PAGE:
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Saturday, September 22, 2018

Maritime Logistics Professional

September 11, 2018

Port of Long Beach Awarded $50 Mln for Zero Emissions Project

(File photo: Port of Long Beach)

(File photo: Port of Long Beach)

The drive toward cleaner goods movement continues on the U.S. West Coast. The Port of Long Beach announced Tuesday it has received preliminary approval for a $50 million grant from the California Air Resources Board (CARB) to demonstrate a near-zero and zero-emissions supply chain at the nation’s second-busiest seaport.

CARB has preliminarily awarded the grant for the Sustainable Terminals Accelerating Regional Transformation (START) Project, which will demonstrate nearly 100 pieces of zero-emissions terminal equipment and trucks at three California seaports, develop a near-zero emissions tugboat, deploy two of the cleanest ships to ever to call the West Coast, and advance workforce development programs to support sustainable goods movement.

The START Project is part of California Climate Investments, a statewide initiative that puts billions of Cap-and-Trade dollars to work reducing greenhouse gas emissions, strengthening the economy and improving public health and the environment — particularly in disadvantaged communities.

Long Beach equipment funded by START includes 33 zero-emissions yard tractors and one top handler at Pier C — one of the nation’s largest deployments of zero-emissions equipment at a single terminal; five electric trucks at Shippers Transport; two charging outlets at the Clean Trucks Program Center, which will be the first publicly accessible heavy-duty truck charging outlets in Southern California; two Matson container ships with Tier 3 engines, which will be the cleanest container ships to call the West Coast; and Harley Marine electric-drive tugboats.

“The Board of Harbor Commissioners envision a zero-emissions future in Long Beach,” said Board President Tracy Egoscue. “This project accelerates the commercialization for the technology we need to get there, incorporating seaports, terminal operators, equipment manufacturers, schools and universities from all around the state. The Harbor Commission is very thankful to the California Air Resources Board for seeing the potential in this project.”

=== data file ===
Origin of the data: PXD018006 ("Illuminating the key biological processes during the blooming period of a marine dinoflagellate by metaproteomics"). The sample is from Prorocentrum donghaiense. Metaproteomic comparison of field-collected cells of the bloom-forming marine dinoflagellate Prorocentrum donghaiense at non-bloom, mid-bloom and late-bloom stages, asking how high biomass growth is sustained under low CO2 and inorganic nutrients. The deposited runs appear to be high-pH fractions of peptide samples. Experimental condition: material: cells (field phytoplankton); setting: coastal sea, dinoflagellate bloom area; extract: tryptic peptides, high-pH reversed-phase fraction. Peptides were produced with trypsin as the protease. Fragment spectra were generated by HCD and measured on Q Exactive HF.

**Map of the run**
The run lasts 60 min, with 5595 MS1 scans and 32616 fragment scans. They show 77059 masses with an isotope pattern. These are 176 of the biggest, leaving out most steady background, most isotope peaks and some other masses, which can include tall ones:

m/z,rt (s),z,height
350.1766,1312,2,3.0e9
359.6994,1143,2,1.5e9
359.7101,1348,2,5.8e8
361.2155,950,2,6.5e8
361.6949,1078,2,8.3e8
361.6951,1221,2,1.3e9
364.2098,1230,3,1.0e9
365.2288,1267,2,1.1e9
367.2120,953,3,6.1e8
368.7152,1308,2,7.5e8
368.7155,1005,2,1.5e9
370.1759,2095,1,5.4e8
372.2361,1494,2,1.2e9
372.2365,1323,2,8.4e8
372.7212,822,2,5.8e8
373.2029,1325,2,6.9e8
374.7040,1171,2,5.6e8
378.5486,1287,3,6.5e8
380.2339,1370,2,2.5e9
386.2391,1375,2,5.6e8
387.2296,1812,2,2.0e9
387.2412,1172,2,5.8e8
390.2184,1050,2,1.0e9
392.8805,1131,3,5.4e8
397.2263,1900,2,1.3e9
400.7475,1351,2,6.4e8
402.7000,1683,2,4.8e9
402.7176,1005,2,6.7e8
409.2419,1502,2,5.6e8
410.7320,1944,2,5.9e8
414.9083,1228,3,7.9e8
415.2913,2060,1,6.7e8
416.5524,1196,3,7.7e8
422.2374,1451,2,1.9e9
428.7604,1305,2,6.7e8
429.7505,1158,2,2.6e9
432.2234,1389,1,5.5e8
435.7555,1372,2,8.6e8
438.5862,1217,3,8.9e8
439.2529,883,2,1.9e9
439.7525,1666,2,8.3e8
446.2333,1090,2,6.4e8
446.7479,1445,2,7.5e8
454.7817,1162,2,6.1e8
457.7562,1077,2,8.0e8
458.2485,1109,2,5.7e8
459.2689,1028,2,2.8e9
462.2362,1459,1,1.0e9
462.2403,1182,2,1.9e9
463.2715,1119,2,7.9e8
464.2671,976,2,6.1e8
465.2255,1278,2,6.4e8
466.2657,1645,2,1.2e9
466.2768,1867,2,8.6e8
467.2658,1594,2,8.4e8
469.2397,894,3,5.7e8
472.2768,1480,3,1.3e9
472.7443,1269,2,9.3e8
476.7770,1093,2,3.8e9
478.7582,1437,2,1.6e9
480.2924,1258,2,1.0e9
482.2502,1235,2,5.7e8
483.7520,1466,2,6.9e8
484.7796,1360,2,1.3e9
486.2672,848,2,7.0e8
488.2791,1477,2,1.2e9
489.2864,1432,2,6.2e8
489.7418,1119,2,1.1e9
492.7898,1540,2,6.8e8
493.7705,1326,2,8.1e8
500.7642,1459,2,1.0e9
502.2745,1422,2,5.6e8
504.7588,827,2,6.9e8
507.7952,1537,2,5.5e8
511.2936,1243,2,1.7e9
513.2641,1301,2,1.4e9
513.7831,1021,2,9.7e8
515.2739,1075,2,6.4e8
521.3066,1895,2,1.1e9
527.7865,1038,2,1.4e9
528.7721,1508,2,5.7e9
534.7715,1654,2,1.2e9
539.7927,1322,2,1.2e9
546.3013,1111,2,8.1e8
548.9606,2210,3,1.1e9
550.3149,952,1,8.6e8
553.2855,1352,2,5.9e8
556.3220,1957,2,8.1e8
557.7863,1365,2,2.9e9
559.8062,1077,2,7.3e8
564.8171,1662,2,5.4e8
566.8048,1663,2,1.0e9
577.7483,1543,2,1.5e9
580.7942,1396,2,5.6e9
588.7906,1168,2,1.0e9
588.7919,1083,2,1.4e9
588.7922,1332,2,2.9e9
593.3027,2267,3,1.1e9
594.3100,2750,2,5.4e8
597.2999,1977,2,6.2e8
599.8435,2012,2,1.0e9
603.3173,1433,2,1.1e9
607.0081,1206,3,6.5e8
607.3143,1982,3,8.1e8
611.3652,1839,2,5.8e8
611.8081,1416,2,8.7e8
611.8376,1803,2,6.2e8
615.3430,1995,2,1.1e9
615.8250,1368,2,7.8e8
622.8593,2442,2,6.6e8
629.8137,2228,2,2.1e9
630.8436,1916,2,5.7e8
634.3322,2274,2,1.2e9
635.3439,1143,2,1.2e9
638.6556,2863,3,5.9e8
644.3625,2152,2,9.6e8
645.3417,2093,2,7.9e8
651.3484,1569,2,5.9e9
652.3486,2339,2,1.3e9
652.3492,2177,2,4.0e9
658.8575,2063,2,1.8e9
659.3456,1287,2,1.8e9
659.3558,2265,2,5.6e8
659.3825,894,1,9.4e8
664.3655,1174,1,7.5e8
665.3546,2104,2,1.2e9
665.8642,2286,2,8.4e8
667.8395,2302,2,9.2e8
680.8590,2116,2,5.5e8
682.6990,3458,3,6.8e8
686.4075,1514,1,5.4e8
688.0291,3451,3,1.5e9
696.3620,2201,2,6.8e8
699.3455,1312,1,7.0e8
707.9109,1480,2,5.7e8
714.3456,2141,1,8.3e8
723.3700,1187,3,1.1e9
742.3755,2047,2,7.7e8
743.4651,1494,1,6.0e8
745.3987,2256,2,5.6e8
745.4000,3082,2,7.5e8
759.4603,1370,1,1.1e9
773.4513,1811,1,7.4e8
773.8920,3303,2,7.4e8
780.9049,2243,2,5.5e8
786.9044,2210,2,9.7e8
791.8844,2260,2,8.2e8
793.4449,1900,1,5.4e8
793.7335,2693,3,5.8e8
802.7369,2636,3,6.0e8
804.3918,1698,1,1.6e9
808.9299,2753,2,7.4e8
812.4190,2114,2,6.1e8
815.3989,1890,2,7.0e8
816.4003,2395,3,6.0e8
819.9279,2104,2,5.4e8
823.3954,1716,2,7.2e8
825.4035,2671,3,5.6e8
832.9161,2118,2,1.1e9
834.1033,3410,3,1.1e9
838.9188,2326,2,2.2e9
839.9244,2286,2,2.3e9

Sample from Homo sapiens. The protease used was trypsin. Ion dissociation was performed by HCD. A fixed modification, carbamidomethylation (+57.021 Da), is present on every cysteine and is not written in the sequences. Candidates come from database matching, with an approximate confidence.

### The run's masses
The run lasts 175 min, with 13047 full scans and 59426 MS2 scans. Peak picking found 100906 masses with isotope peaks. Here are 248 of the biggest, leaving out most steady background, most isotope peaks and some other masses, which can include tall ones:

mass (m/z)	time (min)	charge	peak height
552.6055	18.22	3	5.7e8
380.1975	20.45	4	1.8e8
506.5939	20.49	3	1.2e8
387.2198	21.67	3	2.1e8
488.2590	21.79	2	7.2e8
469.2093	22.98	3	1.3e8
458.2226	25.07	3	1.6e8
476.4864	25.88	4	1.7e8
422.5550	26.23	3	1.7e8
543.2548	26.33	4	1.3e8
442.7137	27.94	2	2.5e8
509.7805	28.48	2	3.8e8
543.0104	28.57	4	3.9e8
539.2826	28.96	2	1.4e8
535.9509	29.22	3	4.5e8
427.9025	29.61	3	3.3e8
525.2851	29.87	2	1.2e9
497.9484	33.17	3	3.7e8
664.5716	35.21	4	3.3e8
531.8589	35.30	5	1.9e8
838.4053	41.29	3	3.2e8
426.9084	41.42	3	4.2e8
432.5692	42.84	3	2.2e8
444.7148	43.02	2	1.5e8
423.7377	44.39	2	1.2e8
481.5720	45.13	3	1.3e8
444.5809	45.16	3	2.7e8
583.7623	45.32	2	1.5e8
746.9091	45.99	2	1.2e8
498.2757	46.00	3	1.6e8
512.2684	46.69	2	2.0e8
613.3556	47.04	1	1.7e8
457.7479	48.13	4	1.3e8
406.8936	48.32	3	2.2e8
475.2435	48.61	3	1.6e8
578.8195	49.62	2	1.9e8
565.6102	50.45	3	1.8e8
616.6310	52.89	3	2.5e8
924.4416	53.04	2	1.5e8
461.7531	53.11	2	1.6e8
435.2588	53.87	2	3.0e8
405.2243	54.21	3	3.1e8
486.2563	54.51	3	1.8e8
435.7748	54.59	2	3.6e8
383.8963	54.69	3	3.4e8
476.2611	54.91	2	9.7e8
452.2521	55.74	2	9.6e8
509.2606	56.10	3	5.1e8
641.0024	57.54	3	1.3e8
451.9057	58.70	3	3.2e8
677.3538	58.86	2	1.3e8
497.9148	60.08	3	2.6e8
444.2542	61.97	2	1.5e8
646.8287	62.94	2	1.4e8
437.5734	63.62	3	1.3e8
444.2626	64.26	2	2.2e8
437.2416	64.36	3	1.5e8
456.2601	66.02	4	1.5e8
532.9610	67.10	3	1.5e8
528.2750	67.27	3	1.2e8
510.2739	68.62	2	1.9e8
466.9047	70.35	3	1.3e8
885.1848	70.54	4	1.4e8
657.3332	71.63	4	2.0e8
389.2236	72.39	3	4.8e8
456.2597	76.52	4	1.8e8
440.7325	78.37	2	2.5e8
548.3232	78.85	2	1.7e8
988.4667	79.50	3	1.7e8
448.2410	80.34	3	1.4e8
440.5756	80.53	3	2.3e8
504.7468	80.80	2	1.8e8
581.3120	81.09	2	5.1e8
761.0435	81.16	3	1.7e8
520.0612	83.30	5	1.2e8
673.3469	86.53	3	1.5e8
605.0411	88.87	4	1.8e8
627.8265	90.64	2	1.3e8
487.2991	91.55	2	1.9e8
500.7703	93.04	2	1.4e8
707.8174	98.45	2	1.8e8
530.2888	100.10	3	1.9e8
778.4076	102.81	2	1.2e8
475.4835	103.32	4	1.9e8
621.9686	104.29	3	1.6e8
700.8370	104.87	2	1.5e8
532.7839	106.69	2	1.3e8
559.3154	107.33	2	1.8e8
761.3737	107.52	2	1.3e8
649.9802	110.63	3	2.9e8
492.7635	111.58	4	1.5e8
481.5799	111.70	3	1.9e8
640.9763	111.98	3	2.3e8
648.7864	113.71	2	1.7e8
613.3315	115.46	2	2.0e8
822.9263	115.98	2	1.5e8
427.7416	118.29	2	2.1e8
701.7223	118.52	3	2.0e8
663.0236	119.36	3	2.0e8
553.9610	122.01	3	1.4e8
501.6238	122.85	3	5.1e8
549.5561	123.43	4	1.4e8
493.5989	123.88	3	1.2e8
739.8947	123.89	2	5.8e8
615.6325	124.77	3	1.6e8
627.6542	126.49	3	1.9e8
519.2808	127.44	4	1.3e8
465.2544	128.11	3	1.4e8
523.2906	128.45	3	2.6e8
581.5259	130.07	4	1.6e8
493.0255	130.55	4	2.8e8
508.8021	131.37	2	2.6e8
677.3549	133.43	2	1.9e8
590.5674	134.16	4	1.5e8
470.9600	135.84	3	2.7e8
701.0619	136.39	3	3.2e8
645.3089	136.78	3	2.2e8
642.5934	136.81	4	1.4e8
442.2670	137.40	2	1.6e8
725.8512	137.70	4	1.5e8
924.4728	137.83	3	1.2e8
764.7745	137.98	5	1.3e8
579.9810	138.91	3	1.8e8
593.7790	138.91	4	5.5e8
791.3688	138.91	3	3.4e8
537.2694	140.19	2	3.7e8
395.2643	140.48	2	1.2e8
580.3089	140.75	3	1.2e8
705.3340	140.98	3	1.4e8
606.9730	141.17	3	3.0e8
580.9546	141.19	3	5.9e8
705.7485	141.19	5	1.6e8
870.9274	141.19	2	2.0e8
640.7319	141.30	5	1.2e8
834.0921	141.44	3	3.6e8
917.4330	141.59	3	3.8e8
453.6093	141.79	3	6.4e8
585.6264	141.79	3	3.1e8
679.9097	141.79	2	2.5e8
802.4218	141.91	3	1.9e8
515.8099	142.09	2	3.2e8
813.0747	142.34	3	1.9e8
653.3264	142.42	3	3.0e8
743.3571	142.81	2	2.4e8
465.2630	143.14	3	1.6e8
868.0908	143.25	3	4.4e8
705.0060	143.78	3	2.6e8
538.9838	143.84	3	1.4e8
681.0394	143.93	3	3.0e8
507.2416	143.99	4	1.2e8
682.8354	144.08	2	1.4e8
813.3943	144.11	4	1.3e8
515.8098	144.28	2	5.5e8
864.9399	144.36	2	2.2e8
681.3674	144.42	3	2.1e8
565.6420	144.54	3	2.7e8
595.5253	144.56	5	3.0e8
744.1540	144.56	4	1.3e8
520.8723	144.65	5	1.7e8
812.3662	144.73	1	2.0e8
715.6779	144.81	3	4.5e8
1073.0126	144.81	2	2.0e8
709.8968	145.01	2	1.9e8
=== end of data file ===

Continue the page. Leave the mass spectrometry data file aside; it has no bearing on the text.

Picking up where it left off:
“The prominent role the Port of Long Beach plays in the national economy puts us in the unique position to lead large sustainability efforts such as this that would not be possible elsewhere,” said Port of Long Beach Executive Director Mario Cordero. “This will help get us to the green future that we all know is necessary if we want to continue to grow our business, and it's the right thing to do for our communities.”

The project will be completed by June 2021 and includes $52 million in matching funds from private and public partners for a total cost of $102 million.

As part of the project, the Port of Long Beach will demonstrate a full near-zero/zero emissions supply chain. In operation, this means a ship — one of the cleanest in the world — would be brought to SSA Marine Pier C by an electric-drive tugboat, and then plug into shore power rather than run the vessel’s engines for power needs while docked. Then, the cargo containers on the ship would be handled by zero-emissions, battery-electric yard tractors and top handler cargo-handling equipment before being transported on a zero-emissions electric truck to Shippers Transport, an off-dock container yard.

Among others, project partners include the ports of Oakland and Stockton, SSA Marine, Matson Navigation Co., Shippers Transport, the Long Beach Unified School District and Long Beach City College. The Port of Long Beach was the lead applicant for the award.

Additionally, Port staff will also work with LBCC and LBUSD to share their port-related education and workforce programs with school districts and community colleges in Oakland and Stockton.

Board of Harbor CommissionersCaliforniaCalifornia Air Resources Board